Study Finds Swearing Can Be Beneficial
Keele University said in a release Sunday that school of psychology researchers Richard Stephens, John Atkins and Andrew Kingston had 64 undergraduate volunteers place their hands in ice water, once while swearing repeatedly and once while repeating a commonplace word.
"It taps into emotional brain centers and appears to arise in the right brain, whereas most language production occurs in the left cerebral hemisphere of the brain," Stephens said of swearing.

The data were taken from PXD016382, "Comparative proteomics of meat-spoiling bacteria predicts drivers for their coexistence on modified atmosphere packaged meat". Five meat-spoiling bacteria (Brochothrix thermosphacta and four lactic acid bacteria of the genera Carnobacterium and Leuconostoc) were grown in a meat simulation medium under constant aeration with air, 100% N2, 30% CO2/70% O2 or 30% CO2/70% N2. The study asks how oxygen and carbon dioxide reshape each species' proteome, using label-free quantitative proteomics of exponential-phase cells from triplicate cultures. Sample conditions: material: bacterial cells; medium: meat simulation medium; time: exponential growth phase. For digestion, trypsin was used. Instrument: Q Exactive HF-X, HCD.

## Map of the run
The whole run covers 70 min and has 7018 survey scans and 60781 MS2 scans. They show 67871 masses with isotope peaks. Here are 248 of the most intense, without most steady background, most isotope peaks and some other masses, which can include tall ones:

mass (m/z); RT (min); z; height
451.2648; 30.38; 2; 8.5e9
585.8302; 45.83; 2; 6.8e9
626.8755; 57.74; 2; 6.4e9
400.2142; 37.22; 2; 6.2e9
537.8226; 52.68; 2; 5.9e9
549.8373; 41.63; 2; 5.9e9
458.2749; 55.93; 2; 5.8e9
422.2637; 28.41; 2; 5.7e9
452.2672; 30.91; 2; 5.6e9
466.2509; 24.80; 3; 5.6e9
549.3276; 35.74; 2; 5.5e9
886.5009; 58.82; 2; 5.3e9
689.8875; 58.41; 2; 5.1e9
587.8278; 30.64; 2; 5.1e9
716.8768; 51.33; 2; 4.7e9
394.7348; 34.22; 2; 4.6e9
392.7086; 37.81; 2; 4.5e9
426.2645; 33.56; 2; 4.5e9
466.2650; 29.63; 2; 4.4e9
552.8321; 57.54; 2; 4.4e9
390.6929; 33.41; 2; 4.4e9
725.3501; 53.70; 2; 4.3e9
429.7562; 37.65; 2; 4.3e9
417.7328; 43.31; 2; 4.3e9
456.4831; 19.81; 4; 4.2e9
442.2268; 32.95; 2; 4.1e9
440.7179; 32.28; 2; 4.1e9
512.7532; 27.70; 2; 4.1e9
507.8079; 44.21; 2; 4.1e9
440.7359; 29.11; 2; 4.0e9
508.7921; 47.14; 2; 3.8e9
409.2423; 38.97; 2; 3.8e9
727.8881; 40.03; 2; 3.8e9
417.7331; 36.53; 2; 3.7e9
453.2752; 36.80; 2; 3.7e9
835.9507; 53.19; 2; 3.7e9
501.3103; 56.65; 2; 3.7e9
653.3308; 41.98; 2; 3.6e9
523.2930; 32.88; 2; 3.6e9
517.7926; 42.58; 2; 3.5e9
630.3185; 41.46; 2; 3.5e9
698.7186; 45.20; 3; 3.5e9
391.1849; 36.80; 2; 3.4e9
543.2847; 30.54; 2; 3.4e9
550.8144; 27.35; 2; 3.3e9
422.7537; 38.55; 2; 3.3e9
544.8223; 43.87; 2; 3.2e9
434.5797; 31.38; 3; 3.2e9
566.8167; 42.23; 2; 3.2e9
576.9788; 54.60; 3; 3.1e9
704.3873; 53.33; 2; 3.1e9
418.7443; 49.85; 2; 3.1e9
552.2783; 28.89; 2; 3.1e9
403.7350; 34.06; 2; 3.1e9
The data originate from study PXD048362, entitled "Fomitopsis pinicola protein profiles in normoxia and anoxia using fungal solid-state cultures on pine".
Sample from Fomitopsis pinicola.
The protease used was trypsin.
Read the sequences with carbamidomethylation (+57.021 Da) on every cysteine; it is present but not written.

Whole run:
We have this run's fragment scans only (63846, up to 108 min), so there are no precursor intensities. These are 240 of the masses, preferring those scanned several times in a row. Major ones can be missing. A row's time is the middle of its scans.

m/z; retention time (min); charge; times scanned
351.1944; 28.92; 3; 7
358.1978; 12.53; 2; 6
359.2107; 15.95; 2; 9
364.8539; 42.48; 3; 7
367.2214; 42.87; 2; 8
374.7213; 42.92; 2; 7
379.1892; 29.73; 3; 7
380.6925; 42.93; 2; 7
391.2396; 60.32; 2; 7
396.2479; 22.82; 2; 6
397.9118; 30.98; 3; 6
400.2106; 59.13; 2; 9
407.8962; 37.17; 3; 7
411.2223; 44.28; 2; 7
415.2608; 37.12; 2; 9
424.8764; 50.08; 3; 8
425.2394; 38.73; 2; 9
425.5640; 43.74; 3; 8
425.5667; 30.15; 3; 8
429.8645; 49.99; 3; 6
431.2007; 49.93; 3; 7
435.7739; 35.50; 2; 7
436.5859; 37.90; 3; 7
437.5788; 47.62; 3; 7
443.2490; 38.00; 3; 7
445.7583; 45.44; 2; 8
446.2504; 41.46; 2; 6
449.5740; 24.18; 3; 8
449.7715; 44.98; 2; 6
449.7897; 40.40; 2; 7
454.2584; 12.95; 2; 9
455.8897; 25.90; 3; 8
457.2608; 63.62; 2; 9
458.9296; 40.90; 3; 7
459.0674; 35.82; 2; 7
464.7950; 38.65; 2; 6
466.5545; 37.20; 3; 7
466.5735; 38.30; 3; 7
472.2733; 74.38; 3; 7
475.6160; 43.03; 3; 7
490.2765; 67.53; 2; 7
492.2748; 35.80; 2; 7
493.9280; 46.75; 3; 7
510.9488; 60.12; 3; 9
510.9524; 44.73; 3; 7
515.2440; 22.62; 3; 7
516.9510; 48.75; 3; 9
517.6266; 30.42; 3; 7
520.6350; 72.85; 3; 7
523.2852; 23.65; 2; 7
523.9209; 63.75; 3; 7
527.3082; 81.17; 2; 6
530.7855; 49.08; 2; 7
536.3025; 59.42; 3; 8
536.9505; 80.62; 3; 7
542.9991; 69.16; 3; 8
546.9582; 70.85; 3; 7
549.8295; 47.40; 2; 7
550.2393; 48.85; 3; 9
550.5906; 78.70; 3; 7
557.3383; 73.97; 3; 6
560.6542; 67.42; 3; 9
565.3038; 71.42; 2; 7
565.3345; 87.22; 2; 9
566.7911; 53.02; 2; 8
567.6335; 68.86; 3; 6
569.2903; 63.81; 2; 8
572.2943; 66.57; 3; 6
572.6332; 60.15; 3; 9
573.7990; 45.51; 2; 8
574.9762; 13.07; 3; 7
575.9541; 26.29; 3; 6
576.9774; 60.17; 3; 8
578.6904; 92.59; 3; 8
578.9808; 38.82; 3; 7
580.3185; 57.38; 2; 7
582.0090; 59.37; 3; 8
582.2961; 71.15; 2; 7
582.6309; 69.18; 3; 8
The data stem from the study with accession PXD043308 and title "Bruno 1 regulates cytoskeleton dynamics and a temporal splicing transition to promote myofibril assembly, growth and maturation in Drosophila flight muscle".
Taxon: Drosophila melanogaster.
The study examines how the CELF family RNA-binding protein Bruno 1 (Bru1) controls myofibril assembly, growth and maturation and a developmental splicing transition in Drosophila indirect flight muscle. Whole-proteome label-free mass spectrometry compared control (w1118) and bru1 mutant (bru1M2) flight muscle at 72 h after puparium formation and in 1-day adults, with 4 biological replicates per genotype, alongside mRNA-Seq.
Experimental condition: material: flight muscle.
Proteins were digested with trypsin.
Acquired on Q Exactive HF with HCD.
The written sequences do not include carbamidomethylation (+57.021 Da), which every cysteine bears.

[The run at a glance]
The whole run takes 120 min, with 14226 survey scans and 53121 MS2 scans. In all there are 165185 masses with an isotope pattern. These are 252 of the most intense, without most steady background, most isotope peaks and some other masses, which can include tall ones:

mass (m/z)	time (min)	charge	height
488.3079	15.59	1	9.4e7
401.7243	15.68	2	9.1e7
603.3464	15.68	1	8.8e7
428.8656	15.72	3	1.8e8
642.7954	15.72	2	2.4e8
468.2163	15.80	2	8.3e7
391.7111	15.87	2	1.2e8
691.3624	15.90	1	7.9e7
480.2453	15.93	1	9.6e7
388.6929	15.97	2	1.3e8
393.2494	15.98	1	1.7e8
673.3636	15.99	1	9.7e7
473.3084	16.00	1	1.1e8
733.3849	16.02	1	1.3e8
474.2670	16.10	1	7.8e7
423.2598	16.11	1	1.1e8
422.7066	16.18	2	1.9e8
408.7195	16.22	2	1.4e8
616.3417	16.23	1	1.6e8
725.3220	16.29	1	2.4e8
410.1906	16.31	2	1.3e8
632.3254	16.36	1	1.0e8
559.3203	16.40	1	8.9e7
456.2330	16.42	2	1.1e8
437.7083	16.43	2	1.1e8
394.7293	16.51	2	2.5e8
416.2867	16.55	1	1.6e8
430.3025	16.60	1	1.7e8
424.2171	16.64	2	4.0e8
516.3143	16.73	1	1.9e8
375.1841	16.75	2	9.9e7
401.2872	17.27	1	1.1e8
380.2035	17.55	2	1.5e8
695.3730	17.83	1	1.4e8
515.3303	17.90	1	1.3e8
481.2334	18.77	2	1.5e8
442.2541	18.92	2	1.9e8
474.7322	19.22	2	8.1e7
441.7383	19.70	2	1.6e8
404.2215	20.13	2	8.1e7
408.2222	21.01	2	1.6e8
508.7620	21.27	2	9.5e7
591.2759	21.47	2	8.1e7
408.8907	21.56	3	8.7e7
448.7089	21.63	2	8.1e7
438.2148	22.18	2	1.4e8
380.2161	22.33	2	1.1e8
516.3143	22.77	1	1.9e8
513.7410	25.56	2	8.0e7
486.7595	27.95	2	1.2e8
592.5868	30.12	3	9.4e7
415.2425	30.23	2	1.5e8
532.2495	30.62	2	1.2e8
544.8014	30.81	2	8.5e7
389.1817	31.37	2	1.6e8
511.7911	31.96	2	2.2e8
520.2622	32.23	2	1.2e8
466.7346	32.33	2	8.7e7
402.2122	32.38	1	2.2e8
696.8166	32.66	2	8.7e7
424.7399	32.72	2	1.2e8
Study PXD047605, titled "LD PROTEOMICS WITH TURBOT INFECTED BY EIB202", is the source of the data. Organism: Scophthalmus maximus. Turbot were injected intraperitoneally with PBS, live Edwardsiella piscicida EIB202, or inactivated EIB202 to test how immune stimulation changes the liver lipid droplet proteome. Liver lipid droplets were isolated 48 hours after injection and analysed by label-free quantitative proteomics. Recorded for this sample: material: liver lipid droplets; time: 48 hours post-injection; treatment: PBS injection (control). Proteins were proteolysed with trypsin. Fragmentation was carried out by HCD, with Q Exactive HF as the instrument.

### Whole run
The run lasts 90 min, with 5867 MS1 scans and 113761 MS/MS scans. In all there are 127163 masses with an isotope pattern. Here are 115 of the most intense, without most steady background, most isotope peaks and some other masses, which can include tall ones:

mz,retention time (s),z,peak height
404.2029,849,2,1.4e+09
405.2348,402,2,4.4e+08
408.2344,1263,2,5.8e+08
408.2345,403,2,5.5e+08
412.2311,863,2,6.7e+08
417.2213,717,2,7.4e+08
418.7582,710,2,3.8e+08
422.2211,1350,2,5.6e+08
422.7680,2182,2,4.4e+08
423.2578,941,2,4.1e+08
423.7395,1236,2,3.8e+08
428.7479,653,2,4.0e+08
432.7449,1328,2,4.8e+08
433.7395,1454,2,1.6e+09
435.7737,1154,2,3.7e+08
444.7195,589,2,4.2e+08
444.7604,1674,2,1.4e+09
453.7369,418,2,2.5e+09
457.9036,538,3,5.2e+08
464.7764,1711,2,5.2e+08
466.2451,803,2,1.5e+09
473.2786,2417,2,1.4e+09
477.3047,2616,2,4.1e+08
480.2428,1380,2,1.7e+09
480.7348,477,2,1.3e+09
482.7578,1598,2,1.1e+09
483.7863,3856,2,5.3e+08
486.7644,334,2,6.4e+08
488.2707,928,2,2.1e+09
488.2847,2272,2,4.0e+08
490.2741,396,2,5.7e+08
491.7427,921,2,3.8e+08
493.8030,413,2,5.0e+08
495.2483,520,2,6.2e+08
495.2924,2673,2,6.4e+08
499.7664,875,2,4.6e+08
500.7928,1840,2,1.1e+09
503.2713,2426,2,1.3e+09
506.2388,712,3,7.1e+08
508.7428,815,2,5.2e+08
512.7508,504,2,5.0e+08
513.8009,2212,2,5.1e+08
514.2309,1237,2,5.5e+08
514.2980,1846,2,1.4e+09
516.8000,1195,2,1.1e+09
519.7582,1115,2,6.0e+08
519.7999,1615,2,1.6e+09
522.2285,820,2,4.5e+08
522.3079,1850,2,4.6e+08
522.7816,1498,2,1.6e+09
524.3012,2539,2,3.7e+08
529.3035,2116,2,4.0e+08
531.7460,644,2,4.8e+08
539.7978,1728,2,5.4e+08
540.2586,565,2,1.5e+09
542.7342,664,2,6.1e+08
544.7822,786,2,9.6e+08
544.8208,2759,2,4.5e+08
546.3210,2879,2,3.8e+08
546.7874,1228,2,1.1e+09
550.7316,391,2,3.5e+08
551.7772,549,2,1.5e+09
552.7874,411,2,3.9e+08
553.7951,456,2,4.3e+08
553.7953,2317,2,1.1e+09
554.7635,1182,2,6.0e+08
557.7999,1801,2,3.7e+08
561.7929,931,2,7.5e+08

The researchers said in their NeuroReport study that when repeating a profanity, volunteers were able to keep their hands in the chilly water longer than when using a commonplace word. Specific details of the finding were not reported by the university.
The research team suggested the findings were the result of swearing triggering a physical response in the volunteers, accelerating their heart rates and allowing them to better deal with the uncomfortable situation.